The health benefits of two omega-3 fatty acids, eicosapentaenoic acid (EPA) and docosahexaenoic acid (DHA), seem indisputable and range from supporting cardiovascular health and body composition to the promotion of healthy inflammatory pathways. Lately, however, DHA has received a brighter spotlight due to its ability to influence the structure, function, and signaling of the brain. This results in a positive effect on memory and the nervous system, appealing to an aging population concerned about cognitive decline.
Numerous studies have been conducted which confirm that those who consume more fish had better cognitive performance and slower decline in mental function. Research has also indicated that APOE4 is the strongest risk factor for developing Alzheimer’s disease (AD) due to its role in DHA metabolism and cognitive outcomes. DHA promotes healthy brain function which is so critical in AD. However, there appears to be more to this story than just the APOE4 gene, a poor diet, or failure to properly supplement with fish oils.
Is it DHA alone that has this potency or are there other factors yet unexplored contributing to the brain-building benefits of DHA?
The answer may lie in the blood brain barrier (BBB) and fatty acid-binding protein 5 (FABP5).
The level of DHA that actually reaches the brain is regulated by the BBB, which is known to be highly restrictive to block the passage of certain substances from the bloodstream. Since brain DHA comes from the plasma, understanding the role of the BBB and mechanism of fatty acid transport to the brain is necessary. By studying transporters, we may better understand how to influence passage through the BBB and provide better individualized dietary and supplement recommendations.
A 2018 mouse study found that DHA levels were influenced specifically by an intracellular carrier protein, fatty acid-binding protein 5 (FABP5), which facilitates the transfer of DHA across the BBB. FABP5 is a protein that in humans is encoded by the FABP5 gene. Fatty acid binding proteins are a family of small, cytoplasmic proteins that bind long-chain fatty acids and may play a role in fatty acid uptake, transport and metabolism. Polymorphisms in the FABP5 gene are associated with type 2 diabetes.
FABP5 influences the uptake, transport, and metabolism of brain DHA. Not surprising, mice with deficits in this transport protein displayed reduced access to DHA. Therefore, FABP5 in the brain endothelial cell is a key contributor to brain levels of DHA.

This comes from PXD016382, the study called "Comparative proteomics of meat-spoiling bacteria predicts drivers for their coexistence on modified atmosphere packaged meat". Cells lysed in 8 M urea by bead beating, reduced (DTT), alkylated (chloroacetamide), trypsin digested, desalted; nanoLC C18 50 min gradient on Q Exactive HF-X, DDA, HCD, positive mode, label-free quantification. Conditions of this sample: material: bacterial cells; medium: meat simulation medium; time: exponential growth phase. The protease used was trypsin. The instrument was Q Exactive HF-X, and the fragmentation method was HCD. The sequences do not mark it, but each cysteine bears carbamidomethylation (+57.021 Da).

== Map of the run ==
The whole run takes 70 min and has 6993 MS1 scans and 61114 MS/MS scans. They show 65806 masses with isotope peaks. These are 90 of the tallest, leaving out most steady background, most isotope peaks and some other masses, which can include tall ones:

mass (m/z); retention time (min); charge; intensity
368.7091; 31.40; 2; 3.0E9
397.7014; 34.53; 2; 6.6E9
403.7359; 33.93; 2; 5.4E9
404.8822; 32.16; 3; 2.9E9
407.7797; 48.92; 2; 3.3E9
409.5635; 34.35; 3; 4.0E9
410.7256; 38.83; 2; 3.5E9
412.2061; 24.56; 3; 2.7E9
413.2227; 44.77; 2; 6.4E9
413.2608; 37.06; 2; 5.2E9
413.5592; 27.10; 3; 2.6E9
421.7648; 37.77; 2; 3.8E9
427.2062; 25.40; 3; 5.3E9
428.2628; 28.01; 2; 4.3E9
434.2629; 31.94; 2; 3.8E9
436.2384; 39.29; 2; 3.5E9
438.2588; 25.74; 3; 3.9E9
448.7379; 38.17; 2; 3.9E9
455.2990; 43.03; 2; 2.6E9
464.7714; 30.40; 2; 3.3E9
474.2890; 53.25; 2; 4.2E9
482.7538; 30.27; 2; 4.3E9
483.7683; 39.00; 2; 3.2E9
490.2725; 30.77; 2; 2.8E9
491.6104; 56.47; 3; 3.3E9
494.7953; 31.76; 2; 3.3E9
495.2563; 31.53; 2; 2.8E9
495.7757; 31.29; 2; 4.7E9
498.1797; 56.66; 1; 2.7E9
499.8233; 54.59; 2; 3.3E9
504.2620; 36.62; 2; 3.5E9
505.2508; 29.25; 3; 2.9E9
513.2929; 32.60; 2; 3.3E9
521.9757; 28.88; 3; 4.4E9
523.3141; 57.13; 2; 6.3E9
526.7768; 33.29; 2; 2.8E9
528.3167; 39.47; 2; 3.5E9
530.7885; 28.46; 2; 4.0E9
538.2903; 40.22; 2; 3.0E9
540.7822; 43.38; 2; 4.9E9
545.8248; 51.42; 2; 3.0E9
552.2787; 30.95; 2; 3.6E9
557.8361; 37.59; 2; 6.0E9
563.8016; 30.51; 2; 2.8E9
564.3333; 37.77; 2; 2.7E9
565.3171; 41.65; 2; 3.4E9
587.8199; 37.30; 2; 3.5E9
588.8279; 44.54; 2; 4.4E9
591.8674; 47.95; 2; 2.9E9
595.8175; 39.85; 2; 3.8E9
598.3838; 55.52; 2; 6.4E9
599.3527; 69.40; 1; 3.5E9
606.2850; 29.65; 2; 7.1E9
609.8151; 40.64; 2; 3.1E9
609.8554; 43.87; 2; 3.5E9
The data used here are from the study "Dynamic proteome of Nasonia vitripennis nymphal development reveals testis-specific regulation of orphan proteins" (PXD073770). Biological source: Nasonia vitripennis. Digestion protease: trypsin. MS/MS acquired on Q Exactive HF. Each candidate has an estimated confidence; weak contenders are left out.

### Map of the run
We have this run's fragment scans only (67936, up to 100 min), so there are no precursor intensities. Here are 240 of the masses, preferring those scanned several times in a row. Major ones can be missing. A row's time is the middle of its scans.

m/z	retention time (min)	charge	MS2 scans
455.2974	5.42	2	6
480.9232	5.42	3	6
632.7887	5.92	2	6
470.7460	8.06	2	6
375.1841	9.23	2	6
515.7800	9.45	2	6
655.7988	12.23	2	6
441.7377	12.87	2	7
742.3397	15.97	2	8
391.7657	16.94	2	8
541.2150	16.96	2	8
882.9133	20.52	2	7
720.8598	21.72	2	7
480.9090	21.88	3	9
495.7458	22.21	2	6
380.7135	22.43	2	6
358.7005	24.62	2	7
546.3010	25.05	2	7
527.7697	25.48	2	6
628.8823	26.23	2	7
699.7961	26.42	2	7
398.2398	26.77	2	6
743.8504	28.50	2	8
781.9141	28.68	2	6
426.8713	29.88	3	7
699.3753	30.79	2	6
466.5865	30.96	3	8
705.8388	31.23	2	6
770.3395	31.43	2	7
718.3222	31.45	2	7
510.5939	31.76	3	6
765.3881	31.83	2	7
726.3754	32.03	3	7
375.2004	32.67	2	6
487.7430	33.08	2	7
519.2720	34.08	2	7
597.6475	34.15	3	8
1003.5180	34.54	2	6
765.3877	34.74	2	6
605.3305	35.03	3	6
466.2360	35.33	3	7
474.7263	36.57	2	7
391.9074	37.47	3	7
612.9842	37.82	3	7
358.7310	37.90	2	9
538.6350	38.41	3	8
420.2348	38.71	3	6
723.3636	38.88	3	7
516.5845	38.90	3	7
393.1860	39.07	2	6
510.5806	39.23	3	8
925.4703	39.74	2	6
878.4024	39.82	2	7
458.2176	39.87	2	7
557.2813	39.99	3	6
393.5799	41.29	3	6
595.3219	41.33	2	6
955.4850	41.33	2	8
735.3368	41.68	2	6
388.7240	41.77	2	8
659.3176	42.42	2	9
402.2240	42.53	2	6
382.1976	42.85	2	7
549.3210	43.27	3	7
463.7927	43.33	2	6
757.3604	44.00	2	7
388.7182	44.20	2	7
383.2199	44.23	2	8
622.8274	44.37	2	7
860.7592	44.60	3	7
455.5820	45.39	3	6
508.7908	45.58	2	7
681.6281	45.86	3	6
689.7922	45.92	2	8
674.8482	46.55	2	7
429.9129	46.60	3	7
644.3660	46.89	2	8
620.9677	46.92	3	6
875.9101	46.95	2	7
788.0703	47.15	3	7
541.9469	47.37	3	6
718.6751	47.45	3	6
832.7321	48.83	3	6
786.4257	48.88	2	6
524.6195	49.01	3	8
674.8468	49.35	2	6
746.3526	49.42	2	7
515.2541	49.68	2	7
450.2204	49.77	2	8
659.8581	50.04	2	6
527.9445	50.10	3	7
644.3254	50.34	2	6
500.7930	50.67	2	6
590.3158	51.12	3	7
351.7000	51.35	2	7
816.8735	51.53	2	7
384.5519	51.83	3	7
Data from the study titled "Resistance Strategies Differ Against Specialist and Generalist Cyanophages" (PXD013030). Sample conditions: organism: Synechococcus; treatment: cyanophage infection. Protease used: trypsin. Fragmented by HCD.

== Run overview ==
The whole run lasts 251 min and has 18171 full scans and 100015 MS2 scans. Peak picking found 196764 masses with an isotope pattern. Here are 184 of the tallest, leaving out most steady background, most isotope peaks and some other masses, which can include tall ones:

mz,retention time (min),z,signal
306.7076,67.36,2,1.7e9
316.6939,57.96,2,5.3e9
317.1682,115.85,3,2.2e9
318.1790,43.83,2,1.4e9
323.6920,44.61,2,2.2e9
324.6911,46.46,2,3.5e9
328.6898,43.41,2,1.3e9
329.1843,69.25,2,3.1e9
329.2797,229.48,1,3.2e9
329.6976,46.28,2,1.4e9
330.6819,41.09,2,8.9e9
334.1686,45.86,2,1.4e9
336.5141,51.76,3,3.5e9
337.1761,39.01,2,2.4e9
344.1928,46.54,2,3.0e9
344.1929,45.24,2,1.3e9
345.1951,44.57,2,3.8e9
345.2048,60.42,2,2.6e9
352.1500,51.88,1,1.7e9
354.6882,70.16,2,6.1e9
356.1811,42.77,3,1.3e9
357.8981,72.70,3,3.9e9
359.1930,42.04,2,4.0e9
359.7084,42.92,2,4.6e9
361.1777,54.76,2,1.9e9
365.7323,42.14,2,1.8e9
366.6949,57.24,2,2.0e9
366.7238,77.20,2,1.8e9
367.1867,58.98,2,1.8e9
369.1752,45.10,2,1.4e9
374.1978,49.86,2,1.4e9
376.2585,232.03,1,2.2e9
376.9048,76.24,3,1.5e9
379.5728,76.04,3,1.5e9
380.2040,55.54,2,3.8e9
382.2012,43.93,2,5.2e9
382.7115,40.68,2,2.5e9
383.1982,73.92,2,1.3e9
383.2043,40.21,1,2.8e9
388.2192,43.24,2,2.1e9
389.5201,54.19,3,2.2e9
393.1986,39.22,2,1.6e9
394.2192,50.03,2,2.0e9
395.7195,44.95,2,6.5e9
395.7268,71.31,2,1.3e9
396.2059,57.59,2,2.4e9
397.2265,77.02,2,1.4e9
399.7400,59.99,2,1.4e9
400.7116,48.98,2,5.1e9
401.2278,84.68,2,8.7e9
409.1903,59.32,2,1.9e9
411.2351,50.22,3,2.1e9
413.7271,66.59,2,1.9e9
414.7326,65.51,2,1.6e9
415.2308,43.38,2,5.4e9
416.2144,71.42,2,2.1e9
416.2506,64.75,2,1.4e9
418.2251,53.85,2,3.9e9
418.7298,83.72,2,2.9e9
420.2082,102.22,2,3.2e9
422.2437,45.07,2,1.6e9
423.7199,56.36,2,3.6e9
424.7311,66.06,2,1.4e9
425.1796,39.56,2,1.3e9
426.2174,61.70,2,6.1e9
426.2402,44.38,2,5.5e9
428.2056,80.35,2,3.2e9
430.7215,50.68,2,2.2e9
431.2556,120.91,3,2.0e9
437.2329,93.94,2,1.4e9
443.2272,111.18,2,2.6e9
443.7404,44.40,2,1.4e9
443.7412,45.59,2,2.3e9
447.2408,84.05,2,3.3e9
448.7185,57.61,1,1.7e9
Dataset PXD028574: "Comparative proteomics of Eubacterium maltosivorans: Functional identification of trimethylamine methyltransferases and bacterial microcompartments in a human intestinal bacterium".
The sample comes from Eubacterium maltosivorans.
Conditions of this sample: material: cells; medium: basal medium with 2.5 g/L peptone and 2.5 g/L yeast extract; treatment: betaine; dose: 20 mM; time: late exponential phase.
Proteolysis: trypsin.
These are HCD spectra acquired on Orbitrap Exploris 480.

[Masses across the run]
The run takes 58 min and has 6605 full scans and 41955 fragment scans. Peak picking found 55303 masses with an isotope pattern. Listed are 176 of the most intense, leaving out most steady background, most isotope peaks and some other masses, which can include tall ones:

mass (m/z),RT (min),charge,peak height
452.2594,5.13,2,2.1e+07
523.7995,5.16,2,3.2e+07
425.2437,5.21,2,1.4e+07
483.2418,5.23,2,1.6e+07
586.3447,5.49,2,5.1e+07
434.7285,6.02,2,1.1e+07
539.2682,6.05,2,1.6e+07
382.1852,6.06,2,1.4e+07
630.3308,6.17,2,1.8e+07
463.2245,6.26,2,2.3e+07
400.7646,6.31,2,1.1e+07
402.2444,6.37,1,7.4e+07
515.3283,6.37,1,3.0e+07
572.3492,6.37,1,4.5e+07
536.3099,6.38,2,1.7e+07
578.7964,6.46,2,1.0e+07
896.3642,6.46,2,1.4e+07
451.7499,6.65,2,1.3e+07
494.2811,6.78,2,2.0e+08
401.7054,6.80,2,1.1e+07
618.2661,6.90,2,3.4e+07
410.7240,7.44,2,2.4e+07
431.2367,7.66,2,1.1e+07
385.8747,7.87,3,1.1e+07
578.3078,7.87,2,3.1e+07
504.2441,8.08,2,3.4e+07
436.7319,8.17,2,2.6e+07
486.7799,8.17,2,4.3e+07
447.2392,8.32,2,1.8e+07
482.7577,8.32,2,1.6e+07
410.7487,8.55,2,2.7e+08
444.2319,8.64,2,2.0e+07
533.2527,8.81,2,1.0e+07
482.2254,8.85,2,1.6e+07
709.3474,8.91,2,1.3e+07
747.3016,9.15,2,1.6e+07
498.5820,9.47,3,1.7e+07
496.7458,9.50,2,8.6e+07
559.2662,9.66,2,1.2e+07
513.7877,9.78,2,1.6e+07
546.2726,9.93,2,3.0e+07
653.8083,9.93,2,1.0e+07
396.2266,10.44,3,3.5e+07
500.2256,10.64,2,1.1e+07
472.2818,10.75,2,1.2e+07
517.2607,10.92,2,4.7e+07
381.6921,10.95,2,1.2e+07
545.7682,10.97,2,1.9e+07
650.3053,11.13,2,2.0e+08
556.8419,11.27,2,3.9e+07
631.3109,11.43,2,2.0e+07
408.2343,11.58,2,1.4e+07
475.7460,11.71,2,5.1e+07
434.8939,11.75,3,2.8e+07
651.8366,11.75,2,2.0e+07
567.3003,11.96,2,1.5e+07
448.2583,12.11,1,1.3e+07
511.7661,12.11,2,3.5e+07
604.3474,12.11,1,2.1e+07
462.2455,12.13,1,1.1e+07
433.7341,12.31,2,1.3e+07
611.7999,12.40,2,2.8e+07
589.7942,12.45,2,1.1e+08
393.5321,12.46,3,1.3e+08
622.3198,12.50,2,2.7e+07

In the study, AD mice with lower DHA levels had decreased FABP5 expression; functional testing indicated that mice who were treated with a 6-months of an omega-3 fatty acid-depleted diet had even lower levels of brain DHA compared to the AD mice on a control diet. While the control diet used canola oil, the omega-3 depleted diet replaced canola oil with peanut oil and sunflower oil; this kept the omega-6 levels the same while reducing only the omega-3 levels. In this case, the FABP5 deficiency made them more susceptible to cognitive deficits (short-term spatial memory and impaired memory retention over 24 hours) and dysfunction due to the combined effect of genetics and diet.
FABP5 upregulation in neurodegenerative diseases associated with decreased DHA (such as AD) may provide a new approach to restoring cognitive function. If we can better understand genetic influences on such mechanisms, scientists may be able to better tailor recommendations and develop new ways to improve brain DHA levels for those who are likely to be deficient and unresponsive. Therefore, not only is it imperative to offset the Standard American Diet (SAD), replete with omega-6 fatty acids, with EPA and DHA, we must recognize the pathways by which these EFAs find their way to the brain.
Making sure we obtain the proper amounts of omega-3s to balance our omega-6 levels is critical (although what are considered “optimal” omega-6:omega-3 ratios may vary). DHA, more specifically, can be found in fatty fish (salmon, herring, anchovies, etc…) as well as algae, flax and fish oil supplements.